The saga about which artists will perform at President-elect Donald Trump's inauguration just took another turn. Now, a member of the Mormon Tabernacle choir has resigned rather than sing on Inauguration Day. As she announced in an emotional letter on Facebook, five-year choir member Jan Chamberlain simply could not "in good conscience" remain a member of a group which is implicitly supporting Trump by participating in the celebration of his ascension to the presidency.
In her letter, she expresses the difficulty of her decision, saying that she has "spent several sleepless nights and days in turmoil and agony [and] reflected carefully on both sides of the issue, prayed a lot, talked with family and friends, and searched [her] soul." She goes on to say how important the choir has been as a part of her life and her faith, and how she became a member in order to honor her father, "an expert airforce [sic] bomber [who] hated tyranny and was extremely distraught over the holocaust [sic]." She then emphasizes her patriotism and her support for the freedom everywhere, saying that she is "troubled by the problems we face which seek to destroy our love for liberty and respect for humanity internationally."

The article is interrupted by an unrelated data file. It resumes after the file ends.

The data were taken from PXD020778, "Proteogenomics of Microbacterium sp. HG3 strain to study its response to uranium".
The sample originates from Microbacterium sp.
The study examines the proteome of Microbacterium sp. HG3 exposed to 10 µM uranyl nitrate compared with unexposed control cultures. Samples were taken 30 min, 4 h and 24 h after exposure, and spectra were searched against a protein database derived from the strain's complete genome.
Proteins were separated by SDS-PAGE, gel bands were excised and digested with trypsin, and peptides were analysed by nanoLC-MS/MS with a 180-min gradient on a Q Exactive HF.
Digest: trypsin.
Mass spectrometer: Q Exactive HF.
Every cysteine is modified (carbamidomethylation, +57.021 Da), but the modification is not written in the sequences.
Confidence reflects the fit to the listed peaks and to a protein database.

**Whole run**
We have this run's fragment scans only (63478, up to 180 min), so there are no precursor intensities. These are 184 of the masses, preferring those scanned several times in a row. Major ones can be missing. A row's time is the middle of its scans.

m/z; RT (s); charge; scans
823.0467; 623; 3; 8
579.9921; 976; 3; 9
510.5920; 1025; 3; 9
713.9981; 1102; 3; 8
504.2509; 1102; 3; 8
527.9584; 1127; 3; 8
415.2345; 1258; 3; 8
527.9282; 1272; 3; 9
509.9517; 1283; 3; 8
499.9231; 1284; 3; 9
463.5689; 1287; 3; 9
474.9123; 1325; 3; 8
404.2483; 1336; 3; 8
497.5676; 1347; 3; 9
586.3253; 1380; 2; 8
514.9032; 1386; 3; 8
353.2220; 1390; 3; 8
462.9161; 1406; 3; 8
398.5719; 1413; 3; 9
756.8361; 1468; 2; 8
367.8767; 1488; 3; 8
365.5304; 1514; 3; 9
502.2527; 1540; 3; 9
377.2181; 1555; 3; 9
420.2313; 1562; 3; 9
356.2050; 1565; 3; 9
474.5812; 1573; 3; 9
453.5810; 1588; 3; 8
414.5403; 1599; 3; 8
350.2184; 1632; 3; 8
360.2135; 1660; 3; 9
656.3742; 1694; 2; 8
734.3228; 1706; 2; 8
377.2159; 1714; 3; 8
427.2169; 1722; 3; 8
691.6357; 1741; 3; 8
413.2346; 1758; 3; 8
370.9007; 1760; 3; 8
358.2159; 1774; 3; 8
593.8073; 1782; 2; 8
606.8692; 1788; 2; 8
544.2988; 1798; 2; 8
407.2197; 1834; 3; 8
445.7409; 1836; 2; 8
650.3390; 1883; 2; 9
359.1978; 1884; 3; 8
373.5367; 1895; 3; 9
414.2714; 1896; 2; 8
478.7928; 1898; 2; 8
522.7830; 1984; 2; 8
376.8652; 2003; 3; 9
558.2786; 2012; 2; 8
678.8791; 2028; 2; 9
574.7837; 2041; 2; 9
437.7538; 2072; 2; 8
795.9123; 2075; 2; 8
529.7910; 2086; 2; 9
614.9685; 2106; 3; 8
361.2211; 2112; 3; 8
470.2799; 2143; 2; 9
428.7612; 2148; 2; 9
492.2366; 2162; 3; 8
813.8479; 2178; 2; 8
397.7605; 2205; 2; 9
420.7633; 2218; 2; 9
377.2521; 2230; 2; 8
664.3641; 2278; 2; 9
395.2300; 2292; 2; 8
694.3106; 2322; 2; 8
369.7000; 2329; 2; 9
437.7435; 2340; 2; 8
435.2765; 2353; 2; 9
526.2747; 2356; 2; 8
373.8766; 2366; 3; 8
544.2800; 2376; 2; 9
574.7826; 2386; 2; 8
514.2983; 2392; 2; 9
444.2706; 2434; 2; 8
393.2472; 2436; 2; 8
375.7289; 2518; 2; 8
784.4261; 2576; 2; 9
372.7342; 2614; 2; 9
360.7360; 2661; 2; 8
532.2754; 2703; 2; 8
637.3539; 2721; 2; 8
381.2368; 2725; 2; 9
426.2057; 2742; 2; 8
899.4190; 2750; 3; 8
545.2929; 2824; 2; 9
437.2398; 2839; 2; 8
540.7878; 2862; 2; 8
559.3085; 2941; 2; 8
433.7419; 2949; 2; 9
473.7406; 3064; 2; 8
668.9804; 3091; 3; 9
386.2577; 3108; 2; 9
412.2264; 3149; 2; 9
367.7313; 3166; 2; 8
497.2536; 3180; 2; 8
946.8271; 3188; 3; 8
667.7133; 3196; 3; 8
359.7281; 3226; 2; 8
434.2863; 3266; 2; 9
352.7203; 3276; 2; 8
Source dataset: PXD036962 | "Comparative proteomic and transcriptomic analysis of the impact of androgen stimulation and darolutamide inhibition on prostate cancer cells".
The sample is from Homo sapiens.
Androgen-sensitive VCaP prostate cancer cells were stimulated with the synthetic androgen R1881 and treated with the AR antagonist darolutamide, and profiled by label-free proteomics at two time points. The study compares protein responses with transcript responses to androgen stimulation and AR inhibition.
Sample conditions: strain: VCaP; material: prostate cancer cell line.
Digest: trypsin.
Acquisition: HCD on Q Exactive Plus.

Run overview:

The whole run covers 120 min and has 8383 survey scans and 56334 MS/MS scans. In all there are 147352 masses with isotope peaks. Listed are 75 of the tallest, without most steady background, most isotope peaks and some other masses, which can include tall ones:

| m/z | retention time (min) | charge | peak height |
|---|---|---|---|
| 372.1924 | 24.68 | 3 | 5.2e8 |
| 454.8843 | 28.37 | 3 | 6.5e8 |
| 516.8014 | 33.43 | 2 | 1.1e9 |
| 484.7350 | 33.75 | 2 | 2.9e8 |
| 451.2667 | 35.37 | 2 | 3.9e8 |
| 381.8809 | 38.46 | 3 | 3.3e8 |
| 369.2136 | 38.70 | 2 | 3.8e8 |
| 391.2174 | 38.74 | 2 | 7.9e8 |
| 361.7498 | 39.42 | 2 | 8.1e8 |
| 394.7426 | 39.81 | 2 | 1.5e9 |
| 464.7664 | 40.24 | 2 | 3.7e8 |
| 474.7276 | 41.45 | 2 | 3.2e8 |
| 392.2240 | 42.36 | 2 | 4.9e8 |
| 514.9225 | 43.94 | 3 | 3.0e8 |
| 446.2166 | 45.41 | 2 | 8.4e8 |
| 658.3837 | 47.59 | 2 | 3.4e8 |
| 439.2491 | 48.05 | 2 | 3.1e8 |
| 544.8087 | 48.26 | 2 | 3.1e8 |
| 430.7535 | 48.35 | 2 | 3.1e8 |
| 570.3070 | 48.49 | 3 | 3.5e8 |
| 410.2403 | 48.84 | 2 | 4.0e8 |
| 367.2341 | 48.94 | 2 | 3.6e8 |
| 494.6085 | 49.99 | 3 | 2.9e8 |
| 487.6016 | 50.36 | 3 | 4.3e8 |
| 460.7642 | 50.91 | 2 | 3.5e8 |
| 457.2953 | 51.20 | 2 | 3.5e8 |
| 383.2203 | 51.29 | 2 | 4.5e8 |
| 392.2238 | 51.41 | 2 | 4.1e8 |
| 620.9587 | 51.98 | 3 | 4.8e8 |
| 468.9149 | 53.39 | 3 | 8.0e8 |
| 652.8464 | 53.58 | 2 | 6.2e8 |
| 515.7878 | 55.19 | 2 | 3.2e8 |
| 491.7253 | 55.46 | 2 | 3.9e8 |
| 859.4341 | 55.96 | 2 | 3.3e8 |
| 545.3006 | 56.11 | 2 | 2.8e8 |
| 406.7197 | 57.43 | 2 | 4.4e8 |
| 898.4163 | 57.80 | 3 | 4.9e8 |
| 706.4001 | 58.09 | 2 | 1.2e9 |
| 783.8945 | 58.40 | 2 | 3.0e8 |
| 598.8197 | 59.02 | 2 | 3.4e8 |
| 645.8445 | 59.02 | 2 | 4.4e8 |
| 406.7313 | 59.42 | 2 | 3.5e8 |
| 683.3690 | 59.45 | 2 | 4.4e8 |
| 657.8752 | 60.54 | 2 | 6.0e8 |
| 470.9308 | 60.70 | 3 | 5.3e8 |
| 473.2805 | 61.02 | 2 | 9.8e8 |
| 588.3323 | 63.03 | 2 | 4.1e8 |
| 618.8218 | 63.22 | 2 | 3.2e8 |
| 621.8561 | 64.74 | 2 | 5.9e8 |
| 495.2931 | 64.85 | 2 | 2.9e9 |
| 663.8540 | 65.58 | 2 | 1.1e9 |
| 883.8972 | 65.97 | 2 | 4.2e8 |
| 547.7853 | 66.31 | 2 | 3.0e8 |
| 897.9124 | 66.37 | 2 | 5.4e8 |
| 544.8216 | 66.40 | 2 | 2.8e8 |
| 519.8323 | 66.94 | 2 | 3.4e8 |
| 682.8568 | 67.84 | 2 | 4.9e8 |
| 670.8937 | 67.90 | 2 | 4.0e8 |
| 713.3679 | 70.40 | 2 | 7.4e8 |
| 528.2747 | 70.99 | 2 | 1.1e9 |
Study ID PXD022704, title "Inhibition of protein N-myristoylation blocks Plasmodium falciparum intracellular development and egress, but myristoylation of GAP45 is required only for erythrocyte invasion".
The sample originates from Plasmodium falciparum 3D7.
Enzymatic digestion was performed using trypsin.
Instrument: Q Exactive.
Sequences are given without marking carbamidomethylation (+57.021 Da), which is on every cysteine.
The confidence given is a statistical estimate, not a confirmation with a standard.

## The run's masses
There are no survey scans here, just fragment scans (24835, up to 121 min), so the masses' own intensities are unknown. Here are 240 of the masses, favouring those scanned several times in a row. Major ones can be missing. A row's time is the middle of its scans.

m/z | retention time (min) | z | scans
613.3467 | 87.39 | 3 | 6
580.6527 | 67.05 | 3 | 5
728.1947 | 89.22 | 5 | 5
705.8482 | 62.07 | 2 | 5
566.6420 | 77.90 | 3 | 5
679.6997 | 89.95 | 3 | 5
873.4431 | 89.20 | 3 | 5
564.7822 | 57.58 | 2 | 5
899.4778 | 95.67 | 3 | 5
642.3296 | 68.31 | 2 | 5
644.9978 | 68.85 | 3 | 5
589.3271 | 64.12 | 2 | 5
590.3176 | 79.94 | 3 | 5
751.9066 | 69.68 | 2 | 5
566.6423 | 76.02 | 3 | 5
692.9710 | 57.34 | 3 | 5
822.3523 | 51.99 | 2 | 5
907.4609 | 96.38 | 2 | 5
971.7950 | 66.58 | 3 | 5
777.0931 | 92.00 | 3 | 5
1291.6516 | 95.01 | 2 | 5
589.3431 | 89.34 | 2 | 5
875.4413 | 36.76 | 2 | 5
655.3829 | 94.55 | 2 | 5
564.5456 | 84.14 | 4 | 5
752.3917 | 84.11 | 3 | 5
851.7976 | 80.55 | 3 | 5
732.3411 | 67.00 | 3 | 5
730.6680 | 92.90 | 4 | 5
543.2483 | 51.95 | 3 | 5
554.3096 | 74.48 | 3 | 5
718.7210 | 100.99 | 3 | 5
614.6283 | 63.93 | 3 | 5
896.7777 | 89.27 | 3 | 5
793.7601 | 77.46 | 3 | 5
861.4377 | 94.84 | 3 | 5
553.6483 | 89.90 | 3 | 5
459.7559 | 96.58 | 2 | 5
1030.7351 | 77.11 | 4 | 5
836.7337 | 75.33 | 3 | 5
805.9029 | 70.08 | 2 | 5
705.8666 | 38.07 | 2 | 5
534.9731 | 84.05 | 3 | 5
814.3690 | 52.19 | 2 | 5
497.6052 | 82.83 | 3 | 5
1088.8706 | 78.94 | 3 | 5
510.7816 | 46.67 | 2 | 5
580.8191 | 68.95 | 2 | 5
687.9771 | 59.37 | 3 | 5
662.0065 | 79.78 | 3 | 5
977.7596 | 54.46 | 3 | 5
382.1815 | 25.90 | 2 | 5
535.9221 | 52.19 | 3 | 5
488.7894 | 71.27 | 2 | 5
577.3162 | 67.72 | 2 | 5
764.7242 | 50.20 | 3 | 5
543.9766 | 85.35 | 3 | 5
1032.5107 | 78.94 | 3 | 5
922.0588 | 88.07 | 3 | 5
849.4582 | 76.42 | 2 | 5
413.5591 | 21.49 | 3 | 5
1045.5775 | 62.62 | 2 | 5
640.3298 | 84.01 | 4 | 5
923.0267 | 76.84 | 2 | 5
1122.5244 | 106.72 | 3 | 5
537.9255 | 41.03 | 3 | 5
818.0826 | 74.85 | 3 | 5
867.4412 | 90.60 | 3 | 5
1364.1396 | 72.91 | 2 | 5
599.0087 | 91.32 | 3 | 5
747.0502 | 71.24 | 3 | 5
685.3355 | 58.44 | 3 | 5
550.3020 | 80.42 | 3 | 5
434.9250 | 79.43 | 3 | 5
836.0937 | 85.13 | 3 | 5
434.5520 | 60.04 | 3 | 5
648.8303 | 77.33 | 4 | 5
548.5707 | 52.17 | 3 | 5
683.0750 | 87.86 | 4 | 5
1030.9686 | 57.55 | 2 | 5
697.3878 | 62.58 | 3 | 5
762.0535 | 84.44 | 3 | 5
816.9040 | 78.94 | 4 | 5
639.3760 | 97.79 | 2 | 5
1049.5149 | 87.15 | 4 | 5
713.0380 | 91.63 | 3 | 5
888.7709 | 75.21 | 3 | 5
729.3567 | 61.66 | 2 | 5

The most striking part of the letter, though, is Chamberlin's deep comparison of Trump to Hitler. Beyond just putting the words out there, Chamberlin goes into the exact ways in which, as she says, "history is repeating itself." Trump, as she sees it, has "[identified] a problem, [found] a scapegoat target to blame, and [stirred] up people with a combination of fanaticism, false promises, and fear, and [gathered] the funding" — all tactics that, she says, Hitler also used.
Chamberlin makes it clear that her decision to resign from the choir was a moral issue for her, and she begs others to look at the lessons history offers for themselves. Apparently, she's not alone in her thinking; a petition asking the Mormon Tabernacle Choir not to perform at the inauguration has so far garnered almost 20,000 signatures. In response, a spokesman for the Choir said that the performance would be voluntary for all members, and that their inauguration performances in the past a future were not to be taken as support of one party or politician in particular.
As Chamberlin put it, though, "Looking from the outside in, it will appear that Choir is endorsing tyranny and facism [sic] by singing for this man." The Choir may not be able to control how people see their actions from the outside, but now at least one of its members has cleared her conscience by making the decision not to participate in what she sees as a hugely damaging action.